Menopause, Part II
By Elaine Stillerman
Menopause, Part II
By Elaine Stillerman
Editor's note: Part I of this article appeared in the October 2004 issue and can be accessed online at www.massagetoday.com/archives/2004/10/13.html.
Progesterone ranks second to estrogen in its importance as a female hormone. It is made in the ovaries and, to a smaller degree, the adrenal glands. It stimulates the growth of the lining of the uterus to support the fertilized egg, helps in the production of breast milk, and maintains pregnancy. Progesterone is beneficial in decreasing the risks of endometrial cancer and has many metabolic influences. It enhances mood elevation and acts as a calmative, helps reduce premenstrual syndrome and menopausal hot flashes, regulates fluid balance, encourages thyroid hormone activity and normalizes blood sugar levels. Progesterone also plays a role in restoring and maintaining libido, and helps build bone mass. Together, estrogen and progesterone regulate a woman's monthly cycle and prepare the uterus for pregnancy.
The severity of menopausal symptoms vary from woman to woman, but it is safe to say that almost 75 percent of women experience at least some of the symptoms, with hot flashes and vaginal atrophy the most reported. Hot flashes, also known as "power surges," are the classic sign of menopause. Often unannounced, these sudden feelings of intense heat, flushing and copious perspiration, spread all over the body; these symptoms may be followed by chills. In addition to the decreased levels of estrogen, other factors that contribute to hot flashes are hot and humid weather, enclosed spaces, alcohol, caffeine and spicy foods.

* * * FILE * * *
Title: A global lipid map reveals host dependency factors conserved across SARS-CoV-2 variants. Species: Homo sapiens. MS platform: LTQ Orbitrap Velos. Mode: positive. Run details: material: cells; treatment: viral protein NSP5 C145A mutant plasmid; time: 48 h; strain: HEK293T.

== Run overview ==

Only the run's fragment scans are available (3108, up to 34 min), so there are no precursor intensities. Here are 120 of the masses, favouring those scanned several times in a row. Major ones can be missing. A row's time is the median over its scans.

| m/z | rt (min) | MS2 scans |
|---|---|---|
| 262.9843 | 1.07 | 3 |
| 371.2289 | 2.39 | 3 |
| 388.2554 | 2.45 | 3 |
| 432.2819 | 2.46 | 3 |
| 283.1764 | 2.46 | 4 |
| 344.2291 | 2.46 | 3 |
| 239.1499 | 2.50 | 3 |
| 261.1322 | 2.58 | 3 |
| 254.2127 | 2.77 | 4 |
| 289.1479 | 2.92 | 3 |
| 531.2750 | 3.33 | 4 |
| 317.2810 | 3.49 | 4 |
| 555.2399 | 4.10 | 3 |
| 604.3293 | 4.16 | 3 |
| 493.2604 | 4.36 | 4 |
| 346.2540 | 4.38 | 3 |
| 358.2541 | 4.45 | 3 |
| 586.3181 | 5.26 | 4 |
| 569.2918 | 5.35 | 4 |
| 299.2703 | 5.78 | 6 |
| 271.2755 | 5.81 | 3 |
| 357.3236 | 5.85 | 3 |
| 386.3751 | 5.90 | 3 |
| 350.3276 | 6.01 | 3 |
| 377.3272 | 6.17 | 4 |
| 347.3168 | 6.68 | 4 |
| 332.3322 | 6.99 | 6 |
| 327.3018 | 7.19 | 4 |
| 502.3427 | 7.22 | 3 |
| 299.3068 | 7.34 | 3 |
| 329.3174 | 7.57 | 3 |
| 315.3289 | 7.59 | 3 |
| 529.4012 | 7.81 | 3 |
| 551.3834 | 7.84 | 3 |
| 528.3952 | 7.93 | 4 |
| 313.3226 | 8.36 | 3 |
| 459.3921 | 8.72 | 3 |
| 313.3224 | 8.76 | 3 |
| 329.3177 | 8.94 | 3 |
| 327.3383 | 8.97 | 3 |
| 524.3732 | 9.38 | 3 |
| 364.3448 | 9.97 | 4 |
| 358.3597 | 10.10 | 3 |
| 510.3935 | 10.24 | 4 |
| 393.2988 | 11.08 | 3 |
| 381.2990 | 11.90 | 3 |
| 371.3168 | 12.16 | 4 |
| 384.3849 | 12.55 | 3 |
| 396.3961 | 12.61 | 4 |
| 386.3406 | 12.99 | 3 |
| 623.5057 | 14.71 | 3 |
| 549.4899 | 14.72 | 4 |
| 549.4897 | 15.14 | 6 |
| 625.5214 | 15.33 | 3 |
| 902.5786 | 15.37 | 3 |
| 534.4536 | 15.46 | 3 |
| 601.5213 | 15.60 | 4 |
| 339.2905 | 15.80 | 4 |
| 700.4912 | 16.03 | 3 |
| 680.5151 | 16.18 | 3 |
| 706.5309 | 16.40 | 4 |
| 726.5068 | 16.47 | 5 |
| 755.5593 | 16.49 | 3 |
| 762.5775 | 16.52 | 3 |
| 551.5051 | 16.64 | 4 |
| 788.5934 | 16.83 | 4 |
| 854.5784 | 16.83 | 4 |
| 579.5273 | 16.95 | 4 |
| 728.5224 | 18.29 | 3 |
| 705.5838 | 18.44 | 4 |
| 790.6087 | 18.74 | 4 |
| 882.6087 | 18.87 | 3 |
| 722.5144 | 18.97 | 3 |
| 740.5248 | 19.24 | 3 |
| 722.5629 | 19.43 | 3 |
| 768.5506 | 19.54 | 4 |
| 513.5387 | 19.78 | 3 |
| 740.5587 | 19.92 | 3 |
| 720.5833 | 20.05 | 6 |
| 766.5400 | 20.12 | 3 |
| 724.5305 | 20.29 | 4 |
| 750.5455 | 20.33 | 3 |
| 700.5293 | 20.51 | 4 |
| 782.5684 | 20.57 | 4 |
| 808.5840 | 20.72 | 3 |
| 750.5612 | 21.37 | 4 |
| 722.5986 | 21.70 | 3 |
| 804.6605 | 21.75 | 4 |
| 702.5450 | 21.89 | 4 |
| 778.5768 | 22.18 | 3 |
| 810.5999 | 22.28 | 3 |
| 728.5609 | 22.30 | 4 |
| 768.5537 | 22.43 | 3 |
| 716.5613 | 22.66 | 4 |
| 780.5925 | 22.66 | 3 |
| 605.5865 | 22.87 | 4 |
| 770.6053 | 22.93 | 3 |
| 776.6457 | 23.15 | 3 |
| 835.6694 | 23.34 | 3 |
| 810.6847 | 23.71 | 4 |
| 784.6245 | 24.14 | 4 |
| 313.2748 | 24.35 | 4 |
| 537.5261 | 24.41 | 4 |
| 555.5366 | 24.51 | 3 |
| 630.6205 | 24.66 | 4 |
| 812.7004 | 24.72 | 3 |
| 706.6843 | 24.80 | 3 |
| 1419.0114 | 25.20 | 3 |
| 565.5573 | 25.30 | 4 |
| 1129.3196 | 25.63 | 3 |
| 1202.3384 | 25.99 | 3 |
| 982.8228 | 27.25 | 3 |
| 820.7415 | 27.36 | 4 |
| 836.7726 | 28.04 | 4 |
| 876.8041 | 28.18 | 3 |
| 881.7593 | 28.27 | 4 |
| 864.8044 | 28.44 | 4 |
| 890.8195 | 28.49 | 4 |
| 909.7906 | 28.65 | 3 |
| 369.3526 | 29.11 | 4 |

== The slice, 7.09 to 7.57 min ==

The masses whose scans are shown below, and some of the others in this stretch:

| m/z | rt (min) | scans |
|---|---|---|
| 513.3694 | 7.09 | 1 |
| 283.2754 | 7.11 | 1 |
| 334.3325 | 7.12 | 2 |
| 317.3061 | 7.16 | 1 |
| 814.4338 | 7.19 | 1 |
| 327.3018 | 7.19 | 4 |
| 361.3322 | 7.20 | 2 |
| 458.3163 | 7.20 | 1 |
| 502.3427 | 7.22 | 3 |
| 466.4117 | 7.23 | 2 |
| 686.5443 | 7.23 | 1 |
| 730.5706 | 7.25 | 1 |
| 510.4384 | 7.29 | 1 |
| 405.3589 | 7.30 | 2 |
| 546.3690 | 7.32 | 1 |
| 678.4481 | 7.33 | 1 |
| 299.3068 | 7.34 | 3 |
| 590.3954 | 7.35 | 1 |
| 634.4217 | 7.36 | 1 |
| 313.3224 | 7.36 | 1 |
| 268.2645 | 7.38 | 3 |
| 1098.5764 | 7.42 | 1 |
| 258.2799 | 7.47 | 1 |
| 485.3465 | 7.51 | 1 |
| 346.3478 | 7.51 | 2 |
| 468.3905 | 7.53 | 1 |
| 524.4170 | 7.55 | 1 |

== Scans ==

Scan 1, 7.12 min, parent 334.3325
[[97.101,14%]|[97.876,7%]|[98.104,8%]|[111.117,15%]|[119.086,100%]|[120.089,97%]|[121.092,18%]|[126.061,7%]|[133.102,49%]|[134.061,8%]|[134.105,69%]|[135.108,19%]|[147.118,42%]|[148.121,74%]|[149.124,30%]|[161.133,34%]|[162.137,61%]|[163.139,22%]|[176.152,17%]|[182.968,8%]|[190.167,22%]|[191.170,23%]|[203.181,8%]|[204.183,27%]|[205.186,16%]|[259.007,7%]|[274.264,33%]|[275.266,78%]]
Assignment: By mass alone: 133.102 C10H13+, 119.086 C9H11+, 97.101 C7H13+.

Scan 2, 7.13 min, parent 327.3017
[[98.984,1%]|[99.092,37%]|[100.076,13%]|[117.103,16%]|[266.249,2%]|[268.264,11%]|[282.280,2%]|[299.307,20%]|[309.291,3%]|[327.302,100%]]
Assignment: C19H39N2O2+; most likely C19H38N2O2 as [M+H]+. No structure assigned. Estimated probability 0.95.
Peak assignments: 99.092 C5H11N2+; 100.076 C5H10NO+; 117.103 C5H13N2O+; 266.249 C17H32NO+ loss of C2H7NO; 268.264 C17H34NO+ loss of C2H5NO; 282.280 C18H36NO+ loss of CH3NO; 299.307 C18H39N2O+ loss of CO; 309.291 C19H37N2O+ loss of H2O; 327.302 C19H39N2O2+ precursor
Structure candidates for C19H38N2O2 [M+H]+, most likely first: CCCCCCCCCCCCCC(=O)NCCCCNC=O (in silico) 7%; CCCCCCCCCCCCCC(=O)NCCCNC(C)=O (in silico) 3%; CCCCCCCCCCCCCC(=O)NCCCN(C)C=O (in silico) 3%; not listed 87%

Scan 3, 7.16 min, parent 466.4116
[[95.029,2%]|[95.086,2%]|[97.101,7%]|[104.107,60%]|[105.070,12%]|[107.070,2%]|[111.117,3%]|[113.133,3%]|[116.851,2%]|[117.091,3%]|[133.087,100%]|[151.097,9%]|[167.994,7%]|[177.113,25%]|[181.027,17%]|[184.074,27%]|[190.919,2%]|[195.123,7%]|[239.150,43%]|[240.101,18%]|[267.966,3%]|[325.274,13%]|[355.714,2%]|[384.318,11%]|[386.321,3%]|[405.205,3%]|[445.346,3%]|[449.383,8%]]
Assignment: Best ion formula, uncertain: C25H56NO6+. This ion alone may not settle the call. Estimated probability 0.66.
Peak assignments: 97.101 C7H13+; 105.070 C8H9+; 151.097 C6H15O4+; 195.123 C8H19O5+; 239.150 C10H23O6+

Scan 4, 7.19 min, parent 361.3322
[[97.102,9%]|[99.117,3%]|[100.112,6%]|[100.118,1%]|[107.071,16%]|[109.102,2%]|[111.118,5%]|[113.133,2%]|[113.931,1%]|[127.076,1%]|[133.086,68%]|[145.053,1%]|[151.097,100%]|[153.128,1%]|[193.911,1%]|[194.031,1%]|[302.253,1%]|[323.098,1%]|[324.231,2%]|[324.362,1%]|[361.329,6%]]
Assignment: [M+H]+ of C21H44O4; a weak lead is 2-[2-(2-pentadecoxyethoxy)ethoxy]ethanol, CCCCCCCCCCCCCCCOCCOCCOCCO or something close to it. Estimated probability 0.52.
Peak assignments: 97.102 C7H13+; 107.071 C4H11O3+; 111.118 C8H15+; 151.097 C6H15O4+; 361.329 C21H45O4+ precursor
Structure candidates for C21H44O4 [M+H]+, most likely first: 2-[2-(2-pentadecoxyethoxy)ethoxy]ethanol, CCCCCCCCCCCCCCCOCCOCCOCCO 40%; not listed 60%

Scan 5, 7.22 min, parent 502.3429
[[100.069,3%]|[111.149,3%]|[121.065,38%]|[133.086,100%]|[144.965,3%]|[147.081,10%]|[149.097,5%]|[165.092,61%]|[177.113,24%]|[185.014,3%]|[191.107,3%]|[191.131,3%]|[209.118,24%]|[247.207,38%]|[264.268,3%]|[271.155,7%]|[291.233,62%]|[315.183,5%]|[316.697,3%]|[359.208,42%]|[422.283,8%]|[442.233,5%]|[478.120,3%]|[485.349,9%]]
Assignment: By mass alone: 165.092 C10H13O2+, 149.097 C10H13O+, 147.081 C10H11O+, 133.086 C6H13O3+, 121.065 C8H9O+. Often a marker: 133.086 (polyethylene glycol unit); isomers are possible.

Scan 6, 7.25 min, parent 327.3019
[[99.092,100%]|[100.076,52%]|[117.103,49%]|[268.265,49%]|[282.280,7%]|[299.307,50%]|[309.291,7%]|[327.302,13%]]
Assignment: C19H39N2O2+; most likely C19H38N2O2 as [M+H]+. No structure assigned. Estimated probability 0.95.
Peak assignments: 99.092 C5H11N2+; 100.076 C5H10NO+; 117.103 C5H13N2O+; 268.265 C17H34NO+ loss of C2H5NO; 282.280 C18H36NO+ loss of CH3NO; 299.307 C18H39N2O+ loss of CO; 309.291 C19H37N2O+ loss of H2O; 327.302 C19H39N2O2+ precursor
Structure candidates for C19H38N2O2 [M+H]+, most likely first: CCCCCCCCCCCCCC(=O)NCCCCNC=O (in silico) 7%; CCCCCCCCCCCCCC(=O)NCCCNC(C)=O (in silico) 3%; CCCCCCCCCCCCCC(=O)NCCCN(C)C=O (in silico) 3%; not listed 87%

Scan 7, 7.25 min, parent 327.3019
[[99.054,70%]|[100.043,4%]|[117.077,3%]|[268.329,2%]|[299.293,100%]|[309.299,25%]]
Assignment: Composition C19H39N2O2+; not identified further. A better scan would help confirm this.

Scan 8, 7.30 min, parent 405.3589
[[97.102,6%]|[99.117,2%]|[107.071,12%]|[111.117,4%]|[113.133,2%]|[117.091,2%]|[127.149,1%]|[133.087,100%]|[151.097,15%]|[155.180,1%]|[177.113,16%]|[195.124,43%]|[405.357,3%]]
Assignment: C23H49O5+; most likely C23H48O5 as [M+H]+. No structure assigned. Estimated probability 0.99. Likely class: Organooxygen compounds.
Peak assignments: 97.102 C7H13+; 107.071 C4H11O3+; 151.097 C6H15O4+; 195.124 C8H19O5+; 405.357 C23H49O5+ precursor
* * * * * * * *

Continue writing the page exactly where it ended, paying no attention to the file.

Women who have undergone hysterectomies are more apt to have hot flashes. This internal fire lasts from a few seconds to several minutes and can be very uncomfortable and embarrassing. Some women experience hot flashes for just a year or two, while others continue to have them even decades after menopause.
One of the most helpful herbs known to reduce the severity of hot flashes (and memory loss) is black cohosh (cimicifuga racemosa). Native to Eastern North America, this herb is widely used for female reproductive problems from dysmenorrhea (difficult menstruation) to labor stimulation and menopause. There is much research documenting the effectiveness of black cohosh in balancing a woman's glandular system. In a study of estrogen-dependent cancer, black cohosh was given along with Tamoxifen. The herb worked along with the cancer drug to help block the growth of breast cancer cells; it appeared that the combination was more effective than the drug alone (Nesselhut, et.al.1998).